Fearing Natural Stone Care

Thursday, March 20th, 2008

Ostrich Grey honed quartziteHoned Bianco Carrara countertop

To follow up and expand on my first article, “Introducing, Natural Stone!”, this article will focus on the care and maintenance of natural stone–something which puts unecessary fear into the minds of many homeowners who value the beauty of natural stone but do not want to A) ruin it and B) spend long hours caring for it. For all of you busy bees out there, I understand! This article is for you.

Everyday customers come into the showroom looking for just the right tile for their home or commercial space. I see many furrowed brows and looks of caution when I mention natural stone as a great option for floors, walls, bathrooms and kitchens. Perhaps you heard about what happened to your cousin Mary’s marble countertop or your Uncle Larry’s travertine shower pan and made a pact with yourself to never buy natural stone. Before you right it off completely, let me dispell some myths about natural stone care and offer a brief education about how to keep your your stone looking swell for decades. Here you will find my suggestions for sealing, cleaning and regular maintenance of natural stone. Read on, and then decide whether it’s the right product for you.

Natural stone needs to be well-sealed upon installation. This is something that needs to be done at the time of installation and periodically thereafter depending upon the quality of sealer that you use. To test whether or not your natural stone is well-sealed, put a few drops of water on the surface of the stone and leave it alone for 10 minutes. If the water remains beaded on the surface, it’s in good shape; if it has soaked in, it’s time to reseal your stone.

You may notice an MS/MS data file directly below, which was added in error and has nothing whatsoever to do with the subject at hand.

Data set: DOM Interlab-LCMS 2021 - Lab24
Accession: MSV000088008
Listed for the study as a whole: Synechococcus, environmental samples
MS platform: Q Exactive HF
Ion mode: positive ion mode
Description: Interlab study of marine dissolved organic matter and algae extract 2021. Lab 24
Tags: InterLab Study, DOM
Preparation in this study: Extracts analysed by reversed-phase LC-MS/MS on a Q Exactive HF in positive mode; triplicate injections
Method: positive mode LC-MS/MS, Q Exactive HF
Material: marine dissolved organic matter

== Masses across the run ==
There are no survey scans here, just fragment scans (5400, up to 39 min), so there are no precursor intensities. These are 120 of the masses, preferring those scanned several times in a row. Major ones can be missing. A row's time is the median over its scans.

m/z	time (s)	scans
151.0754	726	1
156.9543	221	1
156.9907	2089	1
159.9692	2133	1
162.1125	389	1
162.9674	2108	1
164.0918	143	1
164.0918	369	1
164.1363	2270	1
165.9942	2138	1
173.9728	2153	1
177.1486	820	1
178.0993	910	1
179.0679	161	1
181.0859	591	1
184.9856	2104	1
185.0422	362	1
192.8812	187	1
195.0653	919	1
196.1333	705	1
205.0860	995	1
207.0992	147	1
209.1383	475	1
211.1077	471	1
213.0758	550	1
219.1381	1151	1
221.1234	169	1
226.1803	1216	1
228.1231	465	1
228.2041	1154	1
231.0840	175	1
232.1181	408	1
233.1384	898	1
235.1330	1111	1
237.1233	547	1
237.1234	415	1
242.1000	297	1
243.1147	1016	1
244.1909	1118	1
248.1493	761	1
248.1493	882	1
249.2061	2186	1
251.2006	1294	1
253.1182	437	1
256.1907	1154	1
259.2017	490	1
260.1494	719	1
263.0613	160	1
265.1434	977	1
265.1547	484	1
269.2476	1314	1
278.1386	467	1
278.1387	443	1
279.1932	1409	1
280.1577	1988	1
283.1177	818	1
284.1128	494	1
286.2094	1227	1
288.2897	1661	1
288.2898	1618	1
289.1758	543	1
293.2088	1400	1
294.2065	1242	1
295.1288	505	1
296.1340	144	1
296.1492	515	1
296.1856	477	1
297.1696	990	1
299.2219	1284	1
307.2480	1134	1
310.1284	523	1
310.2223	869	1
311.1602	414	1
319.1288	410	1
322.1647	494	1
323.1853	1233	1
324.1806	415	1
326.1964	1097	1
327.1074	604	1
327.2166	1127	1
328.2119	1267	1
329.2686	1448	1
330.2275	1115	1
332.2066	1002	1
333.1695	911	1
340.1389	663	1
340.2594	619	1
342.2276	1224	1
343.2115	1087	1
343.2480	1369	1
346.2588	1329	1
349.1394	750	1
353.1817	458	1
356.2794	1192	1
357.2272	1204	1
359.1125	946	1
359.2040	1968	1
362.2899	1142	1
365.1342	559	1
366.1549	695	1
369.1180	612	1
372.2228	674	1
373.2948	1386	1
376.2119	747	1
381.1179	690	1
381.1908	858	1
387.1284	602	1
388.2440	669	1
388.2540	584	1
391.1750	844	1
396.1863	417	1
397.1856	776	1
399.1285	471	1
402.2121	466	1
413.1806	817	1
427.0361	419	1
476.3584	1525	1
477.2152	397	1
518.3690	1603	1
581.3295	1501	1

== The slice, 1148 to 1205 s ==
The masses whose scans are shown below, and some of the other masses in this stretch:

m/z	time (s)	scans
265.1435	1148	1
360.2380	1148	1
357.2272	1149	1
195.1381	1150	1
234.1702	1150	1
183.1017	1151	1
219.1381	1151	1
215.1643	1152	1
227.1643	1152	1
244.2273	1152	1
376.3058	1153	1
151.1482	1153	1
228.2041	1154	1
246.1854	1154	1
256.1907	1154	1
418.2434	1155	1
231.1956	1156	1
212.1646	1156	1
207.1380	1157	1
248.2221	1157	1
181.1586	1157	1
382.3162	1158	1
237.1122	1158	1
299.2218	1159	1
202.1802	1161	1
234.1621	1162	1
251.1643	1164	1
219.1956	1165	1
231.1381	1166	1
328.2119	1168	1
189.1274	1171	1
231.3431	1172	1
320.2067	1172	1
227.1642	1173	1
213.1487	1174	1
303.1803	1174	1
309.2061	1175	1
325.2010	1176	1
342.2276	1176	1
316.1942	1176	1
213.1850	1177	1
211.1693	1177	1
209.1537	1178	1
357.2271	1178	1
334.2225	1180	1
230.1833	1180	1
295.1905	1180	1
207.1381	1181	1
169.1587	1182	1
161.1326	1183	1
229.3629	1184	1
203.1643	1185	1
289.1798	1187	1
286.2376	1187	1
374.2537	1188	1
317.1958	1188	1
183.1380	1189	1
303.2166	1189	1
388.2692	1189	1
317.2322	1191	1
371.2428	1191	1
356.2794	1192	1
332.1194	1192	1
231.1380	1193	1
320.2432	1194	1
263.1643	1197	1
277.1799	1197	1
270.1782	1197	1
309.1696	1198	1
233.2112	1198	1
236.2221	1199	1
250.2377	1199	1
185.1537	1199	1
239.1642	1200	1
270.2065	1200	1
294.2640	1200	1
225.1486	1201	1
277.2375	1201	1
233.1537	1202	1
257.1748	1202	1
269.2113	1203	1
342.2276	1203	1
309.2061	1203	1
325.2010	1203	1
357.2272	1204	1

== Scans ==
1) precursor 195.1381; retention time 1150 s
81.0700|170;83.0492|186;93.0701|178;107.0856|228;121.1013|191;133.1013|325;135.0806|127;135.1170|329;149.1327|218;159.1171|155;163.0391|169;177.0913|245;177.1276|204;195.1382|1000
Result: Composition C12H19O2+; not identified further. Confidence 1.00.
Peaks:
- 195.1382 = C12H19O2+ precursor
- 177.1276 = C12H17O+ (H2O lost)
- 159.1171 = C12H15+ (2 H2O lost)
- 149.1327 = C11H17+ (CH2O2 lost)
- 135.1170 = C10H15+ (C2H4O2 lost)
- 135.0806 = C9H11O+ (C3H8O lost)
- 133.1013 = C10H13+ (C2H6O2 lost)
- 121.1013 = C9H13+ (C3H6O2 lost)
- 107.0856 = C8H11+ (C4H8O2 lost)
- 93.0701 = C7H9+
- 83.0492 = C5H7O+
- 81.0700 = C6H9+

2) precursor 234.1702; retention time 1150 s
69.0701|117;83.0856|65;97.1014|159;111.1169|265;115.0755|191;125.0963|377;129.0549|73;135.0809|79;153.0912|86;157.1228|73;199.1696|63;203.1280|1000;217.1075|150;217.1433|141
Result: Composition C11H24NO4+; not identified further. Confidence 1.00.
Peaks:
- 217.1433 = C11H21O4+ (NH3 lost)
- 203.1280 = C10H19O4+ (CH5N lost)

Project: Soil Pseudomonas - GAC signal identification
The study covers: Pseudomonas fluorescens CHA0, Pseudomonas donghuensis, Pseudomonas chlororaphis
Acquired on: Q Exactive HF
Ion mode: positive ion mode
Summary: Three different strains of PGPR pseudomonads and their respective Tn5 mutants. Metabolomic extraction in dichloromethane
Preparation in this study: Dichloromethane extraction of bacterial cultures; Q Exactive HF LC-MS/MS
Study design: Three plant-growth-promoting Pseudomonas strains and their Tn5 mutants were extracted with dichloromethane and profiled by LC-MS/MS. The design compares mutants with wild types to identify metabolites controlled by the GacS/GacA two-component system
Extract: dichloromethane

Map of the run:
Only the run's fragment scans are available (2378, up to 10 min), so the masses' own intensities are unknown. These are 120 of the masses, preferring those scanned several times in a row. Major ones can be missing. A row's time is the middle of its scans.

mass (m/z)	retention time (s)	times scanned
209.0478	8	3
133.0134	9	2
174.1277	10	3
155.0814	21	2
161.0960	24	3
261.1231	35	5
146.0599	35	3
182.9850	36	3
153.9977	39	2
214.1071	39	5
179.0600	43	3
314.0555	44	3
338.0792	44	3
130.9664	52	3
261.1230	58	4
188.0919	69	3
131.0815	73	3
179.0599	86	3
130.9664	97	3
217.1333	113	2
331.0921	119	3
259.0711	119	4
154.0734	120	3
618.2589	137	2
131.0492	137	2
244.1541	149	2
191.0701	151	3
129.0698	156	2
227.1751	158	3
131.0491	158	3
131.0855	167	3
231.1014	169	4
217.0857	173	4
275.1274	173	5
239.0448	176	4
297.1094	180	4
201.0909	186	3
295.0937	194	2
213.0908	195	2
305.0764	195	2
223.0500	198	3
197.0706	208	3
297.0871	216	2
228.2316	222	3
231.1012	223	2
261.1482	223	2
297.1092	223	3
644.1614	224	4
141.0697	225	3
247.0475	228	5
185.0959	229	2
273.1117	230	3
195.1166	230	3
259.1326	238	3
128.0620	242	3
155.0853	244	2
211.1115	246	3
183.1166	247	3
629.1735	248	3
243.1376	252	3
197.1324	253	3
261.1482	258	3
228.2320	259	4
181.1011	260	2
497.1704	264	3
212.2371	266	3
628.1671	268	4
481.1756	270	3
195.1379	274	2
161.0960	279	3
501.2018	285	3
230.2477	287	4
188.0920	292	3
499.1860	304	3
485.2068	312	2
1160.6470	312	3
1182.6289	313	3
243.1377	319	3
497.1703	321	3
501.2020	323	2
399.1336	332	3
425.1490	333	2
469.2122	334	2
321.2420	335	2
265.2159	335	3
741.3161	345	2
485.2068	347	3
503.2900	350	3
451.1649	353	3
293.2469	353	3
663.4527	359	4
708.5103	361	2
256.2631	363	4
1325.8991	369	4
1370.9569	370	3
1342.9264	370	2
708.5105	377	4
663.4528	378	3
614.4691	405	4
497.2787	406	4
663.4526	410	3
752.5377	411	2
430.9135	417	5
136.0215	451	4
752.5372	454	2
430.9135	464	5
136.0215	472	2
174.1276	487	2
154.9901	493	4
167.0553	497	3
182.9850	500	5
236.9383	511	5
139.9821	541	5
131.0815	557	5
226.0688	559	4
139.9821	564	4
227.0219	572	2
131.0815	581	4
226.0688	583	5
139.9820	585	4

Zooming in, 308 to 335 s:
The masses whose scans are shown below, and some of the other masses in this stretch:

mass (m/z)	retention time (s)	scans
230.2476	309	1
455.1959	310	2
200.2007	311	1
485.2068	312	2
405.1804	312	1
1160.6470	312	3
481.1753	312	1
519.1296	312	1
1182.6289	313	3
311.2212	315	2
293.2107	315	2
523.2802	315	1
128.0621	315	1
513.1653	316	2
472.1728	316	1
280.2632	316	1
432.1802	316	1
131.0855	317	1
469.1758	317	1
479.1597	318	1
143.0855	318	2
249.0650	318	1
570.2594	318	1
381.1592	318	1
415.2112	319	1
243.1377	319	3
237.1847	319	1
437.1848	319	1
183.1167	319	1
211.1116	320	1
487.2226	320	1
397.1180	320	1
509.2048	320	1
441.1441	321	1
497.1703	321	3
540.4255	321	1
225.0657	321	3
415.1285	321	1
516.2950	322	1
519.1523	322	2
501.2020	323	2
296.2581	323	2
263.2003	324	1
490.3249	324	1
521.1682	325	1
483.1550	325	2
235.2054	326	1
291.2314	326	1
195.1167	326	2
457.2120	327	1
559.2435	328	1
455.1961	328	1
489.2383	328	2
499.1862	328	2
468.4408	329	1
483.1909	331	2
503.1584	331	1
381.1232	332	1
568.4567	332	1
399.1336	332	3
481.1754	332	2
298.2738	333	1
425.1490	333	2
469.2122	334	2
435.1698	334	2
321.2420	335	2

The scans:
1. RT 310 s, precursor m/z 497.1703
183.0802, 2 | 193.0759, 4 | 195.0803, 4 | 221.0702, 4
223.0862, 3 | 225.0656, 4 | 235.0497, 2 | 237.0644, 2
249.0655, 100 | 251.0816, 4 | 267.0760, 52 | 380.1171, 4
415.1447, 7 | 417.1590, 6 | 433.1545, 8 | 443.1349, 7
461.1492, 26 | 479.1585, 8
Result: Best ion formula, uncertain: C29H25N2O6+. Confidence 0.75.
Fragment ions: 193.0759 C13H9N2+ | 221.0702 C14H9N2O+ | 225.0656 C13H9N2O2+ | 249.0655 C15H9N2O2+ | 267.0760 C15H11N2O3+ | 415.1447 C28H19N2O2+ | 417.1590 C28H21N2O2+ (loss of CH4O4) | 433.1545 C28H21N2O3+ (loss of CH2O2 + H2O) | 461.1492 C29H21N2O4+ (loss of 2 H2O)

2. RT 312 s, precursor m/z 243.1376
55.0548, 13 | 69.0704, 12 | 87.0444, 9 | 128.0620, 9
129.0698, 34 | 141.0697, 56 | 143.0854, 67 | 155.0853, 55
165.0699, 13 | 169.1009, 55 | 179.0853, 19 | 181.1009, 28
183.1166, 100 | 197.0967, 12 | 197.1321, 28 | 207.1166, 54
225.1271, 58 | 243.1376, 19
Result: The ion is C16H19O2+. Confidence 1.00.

Use a penetrating sealer to reseal your stone. Also called an impregnating sealer, this type of sealer penetrates the pores of your natural stone. Instead of sitting on top of the stones surface (called a topical sealer which we do not recommend) a penetrating sealer works its way into the stone so that other liquids will not settle there. To make this a bit more complex, there are many types of penetrating sealers, each with it’s specialty:

hydrophobic sealers repel water based liquids

oilphobic sealers repel both oil and water based liquids

microbial sealers discourage the growth of molds and bacteria in the pores of natural stone.

So now that you know what type of sealer to use, you need to know how often to seal your stone. Before I go any further, you should know that there isn’t a set formula for resealing natural stone. The need to reseal your stone depends on the quality of the sealer you have been using (use a high quality sealer such as Stonetech Heavy Duty sealer), the type of natural stone you have, the location of the stone in your home and how much it is used (and/or abused).